Japanese stocks rose, with the benchmark equity gauge closing at the highest level in seven months, on speculation the opposition may win next month’s elections and press the central bank for more aggressive monetary easing.
Mitsubishi UFJ Financial Group Inc. and other lenders climbed as minutes of the Bank of Japan’s policy meeting showed it will continue with powerful monetary easing. Toyota Motor Corp., Asia’s biggest carmaker by market value that gets a quarter of its sales in North America, added 1.7 percent after U.S. consumer spending increased over the Thanksgiving weekend. Kansai Electric Power Co. and Kyushu Electric Power Co. paced gains among utilities on a report they will seek rate increases.
The Nikkei 225 Stock Average gained 0.2 percent to close at 9,388.94 in Tokyo, the highest since April 27. About two stocks rising for each that fell on the measure, which pared an advance of as much as 1.3 percent today. The gauge has gained 8.4 percent since Nov. 14, when Prime Minister Yoshihiko Noda called for a Dec. 16 election, triggering speculation the opposition may win and call for more monetary easing.
“The market continues to get support amid hopes for a political leadership change,” said Soichiro Monji, chief strategist at Tokyo-based Daiwa SB Investments Ltd., which manages the equivalent of about 5 trillion yen ($61 billion). “Expectations should push stocks until the election. We will see how the market will price in whether politicians can execute their pledges when the Diet starts a regular session next year.”
Trading volume on the Nikkei was 19 percent above the 30-day average after Japan’s market reopened from a three-day weekend. The broader Topix Index advanced 0.4 percent to 779.50.
The Topix traded at 0.9 times book value as of last week, compared with 2.1 for the Standard & Poor’s 500 Index and 1.5 for the Europe Stoxx 600 Index. A number less than one means that companies can be bought for less than the value of their assets.
The Bank of Japan should execute aggressive monetary easing, and the government should be involved in setting goals for monetary policy, Shinzo Abe, who heads the opposition Liberal Democratic Party, said on a TBS broadcast Nov. 24. Polls suggest Abe will probably become next premier after elections next month. His policy stance has helped the yen weaken to a seven-month low against the dollar.
Banks gained as minutes of the BOJ’s Oct. 30 meeting showed today that its members said the bank will continue with powerful monetary easing. Mitsubishi UFJ added 0.3 percent to 377 yen, and Mizuho Financial Group Inc., Japan’s third-largest lender by market value, rose 0.8 percent to 131 yen. Sumitomo Mitsui Financial Group Inc., the No. 2, added 0.5 percent to 2,588 yen.
The cost of options to protect against losses in a fund tracking Japanese shares slipped, touching the lowest level in almost seven years on Nov. 16, on speculation a new government will enact stimulus and weaken the yen.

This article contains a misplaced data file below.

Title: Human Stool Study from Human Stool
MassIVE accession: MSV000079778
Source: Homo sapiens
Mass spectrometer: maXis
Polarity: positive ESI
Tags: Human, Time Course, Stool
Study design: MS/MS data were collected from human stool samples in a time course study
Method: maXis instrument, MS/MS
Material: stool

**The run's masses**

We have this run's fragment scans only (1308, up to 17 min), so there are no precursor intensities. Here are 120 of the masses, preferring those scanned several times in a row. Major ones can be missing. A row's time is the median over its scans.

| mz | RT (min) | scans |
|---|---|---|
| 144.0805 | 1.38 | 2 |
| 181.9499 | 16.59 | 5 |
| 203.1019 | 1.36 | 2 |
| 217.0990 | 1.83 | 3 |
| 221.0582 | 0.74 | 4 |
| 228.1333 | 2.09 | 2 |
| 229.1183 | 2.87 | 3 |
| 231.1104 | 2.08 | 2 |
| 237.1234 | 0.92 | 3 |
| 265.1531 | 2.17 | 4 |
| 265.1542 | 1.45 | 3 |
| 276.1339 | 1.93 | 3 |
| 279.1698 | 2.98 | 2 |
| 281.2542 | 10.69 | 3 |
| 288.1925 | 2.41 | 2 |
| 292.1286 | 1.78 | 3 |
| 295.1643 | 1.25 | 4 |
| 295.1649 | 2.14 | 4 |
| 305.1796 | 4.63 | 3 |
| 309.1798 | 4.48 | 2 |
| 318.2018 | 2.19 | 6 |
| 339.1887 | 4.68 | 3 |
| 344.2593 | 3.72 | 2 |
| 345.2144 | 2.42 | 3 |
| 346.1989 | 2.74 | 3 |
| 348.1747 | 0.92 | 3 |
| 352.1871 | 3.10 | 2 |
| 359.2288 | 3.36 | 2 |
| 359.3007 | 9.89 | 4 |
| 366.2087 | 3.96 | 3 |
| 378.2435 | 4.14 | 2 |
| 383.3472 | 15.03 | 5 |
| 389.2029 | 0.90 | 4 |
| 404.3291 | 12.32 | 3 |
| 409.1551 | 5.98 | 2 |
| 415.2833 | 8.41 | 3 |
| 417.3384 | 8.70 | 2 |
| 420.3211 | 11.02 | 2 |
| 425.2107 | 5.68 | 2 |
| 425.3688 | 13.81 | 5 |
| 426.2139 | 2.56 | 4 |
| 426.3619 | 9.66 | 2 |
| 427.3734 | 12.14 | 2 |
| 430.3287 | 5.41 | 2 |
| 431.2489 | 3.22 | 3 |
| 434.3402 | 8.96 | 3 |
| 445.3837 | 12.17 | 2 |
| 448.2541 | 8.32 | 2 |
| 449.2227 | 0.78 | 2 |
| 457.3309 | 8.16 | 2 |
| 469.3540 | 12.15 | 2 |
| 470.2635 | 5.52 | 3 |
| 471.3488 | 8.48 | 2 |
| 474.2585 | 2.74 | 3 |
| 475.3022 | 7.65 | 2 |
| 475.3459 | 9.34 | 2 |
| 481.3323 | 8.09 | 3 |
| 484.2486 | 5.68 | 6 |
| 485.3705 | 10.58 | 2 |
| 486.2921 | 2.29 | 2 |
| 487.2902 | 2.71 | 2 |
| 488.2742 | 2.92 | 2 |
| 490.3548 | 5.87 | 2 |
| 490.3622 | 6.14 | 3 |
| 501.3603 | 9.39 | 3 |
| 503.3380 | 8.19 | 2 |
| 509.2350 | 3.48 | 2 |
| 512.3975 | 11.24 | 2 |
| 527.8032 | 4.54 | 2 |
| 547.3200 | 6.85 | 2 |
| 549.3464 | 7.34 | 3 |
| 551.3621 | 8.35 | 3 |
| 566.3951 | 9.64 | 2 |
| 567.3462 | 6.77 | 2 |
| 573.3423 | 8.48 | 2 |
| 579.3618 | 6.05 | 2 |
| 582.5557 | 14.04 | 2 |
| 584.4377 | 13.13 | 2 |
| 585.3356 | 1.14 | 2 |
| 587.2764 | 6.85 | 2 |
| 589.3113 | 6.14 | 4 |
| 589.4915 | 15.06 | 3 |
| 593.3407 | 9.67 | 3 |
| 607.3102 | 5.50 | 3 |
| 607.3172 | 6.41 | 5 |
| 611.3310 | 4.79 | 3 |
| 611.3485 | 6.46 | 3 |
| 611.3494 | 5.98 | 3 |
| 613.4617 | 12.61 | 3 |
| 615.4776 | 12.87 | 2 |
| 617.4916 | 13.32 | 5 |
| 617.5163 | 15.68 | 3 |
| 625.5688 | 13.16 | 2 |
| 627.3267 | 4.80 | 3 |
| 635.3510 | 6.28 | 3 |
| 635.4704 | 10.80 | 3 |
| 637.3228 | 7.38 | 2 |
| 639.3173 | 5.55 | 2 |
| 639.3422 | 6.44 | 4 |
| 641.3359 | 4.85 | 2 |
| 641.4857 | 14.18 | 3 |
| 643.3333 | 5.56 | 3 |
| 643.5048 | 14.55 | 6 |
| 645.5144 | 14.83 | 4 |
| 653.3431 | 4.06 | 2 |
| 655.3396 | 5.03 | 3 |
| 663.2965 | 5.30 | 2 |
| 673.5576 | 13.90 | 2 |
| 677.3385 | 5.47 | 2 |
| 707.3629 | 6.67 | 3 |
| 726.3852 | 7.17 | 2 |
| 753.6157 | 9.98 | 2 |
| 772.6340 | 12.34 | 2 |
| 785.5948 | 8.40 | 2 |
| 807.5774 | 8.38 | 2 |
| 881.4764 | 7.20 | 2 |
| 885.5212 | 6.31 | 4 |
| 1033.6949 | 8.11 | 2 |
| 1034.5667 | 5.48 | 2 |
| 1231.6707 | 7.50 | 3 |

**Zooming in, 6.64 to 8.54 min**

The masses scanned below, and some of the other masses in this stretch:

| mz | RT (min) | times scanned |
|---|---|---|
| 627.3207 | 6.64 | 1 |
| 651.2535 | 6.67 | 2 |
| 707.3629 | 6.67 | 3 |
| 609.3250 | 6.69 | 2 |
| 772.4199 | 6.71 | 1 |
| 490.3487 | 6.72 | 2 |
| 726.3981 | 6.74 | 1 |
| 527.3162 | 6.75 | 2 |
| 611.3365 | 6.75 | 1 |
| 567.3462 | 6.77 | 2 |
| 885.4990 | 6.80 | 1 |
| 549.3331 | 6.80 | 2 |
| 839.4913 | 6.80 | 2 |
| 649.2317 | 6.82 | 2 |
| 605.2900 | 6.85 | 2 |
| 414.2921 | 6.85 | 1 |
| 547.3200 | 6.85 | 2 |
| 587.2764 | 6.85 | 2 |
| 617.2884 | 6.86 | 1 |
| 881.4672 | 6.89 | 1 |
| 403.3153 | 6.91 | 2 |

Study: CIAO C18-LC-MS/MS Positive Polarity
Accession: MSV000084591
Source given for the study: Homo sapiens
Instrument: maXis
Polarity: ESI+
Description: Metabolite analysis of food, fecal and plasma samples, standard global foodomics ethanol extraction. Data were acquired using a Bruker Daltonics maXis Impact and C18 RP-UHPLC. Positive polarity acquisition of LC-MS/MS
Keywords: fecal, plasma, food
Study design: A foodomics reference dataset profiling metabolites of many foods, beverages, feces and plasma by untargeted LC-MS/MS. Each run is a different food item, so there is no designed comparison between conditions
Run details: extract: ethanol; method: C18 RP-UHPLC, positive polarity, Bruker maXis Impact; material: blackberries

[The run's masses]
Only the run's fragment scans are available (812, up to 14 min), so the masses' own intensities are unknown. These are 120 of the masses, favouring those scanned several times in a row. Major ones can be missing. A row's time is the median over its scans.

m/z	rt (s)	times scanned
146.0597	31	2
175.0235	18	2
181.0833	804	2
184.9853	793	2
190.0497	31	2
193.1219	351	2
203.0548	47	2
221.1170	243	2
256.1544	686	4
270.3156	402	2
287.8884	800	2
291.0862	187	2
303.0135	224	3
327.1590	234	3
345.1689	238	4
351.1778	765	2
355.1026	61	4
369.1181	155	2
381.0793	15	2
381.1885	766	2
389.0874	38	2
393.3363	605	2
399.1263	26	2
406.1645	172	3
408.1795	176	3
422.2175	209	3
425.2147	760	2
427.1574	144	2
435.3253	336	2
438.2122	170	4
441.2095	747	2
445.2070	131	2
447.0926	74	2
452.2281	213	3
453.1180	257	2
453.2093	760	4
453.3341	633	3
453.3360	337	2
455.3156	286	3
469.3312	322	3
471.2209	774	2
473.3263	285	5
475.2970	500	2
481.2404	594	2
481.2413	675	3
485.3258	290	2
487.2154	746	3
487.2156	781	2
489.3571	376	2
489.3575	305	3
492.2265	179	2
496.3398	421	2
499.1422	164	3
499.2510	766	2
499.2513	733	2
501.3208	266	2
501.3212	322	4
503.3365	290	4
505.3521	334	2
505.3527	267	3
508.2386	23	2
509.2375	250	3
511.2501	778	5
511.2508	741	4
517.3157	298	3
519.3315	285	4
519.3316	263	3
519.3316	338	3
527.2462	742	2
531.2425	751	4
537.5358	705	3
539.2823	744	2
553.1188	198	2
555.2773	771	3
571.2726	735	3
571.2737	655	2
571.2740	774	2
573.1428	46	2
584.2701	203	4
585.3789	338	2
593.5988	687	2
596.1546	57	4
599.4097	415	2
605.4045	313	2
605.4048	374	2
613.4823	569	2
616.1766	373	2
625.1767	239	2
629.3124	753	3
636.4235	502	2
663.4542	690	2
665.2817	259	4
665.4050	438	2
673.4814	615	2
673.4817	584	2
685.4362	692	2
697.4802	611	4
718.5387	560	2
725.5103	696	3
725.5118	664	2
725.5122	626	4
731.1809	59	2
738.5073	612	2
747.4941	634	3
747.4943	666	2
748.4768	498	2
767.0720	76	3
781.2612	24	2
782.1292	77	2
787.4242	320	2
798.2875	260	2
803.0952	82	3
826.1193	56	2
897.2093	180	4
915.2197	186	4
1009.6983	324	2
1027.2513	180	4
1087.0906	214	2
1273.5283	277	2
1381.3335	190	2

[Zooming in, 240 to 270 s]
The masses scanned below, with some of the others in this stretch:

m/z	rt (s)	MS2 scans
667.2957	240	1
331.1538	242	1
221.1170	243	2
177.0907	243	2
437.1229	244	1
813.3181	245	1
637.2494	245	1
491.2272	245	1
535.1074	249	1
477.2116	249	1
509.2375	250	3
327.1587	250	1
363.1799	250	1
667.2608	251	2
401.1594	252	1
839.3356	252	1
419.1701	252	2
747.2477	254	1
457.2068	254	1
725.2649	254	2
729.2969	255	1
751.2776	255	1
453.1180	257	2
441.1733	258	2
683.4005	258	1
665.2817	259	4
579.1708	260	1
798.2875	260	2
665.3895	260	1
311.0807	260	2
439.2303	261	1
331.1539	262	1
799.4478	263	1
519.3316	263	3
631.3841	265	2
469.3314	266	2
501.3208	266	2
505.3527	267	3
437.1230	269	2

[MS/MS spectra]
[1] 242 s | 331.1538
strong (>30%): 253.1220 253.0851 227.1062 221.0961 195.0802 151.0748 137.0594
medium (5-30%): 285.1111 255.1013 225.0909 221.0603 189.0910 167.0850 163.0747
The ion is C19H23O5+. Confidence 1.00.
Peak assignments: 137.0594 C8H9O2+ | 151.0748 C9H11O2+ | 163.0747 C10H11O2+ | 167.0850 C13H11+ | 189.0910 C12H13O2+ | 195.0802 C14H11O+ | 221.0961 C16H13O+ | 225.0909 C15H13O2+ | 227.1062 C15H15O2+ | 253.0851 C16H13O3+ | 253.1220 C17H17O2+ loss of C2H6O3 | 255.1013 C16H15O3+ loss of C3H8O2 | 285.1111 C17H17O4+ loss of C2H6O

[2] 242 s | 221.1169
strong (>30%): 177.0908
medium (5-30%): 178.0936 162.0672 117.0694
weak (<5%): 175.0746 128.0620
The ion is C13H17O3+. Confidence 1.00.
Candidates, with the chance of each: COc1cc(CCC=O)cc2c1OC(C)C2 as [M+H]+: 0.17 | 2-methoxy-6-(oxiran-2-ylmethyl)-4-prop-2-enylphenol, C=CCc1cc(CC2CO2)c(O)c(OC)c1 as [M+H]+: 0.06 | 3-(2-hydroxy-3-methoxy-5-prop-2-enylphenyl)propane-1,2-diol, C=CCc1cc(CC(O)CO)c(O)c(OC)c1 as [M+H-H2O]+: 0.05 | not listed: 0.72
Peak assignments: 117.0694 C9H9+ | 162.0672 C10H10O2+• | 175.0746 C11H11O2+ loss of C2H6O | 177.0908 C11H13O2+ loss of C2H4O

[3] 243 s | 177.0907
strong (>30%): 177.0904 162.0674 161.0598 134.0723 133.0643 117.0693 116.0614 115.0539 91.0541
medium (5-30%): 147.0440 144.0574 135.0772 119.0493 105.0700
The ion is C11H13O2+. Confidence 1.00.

Puts protecting against a 10 percent drop in the iShares MSCI Japan Index exchange-traded fund on Nov. 16 cost 0.99 times more than calls betting on a 10 percent advance, according to data on three-month options compiled by Bloomberg. That’s the lowest level since Jan. 18, 2006.
Futures on the Standard & Poor’s 500 Index fell 0.5 percent today. The S&P 500 advanced 1.3 percent on Nov. 23. American shoppers spent 13 percent more during the four-day Thanksgiving weekend. Spending rose to $59.1 billion from Nov. 22 through Nov. 25 from $52.4 billion last year, the National Retail Federation said in a statement.
“The U.S. shopping season is starting on a positive note, but I’d like to see more data through at least the second week of December as you can’t grasp the whole trend yet,” said Masaru Hamasaki, chief strategist at Toyota Asset Management Co., which oversees the equivalent of about 1.79 trillion yen ($21.8 billion). “The Nikkei is rising toward 9,500 yen after breaking above the range since June,”
Exporters to the U.S. advanced, with Toyota rising 1.7 percent to 3,575 yen. Nissan Motor Co., Japan’s second largest carmaker by revenue, rose 2.3 percent to 806 yen.
Utilities gained the most among the Topix’s 33 industry groups after the Asahi newspaper reported Kansai Electric is seeking a 12 percent jump for household electricity rates and Kyushu Electric asked for an 8.5 percent increase. Kansai gained 5.3 percent to 754 yen, and Kyushu advanced 5.3 percent to 812 yen.
Renesas Electronics Corp. surged 17 percent to 337 yen after the Nikkei newspaper reported a government-backed fund will buy two-thirds of the unprofitable Japanese chipmaker.
Nipro Corp. jumped 9.5 percent to 622 yen after the maker of medical products said it has developed an automatic incubator for mass production of induced pluripotent and embryonic stem cells.
The Nikkei Stock Average Volatility Index rose 4.9 percent to 18.86, indicating traders expect a swing of about 5.4 percent on the benchmark gauge over the next 30 days.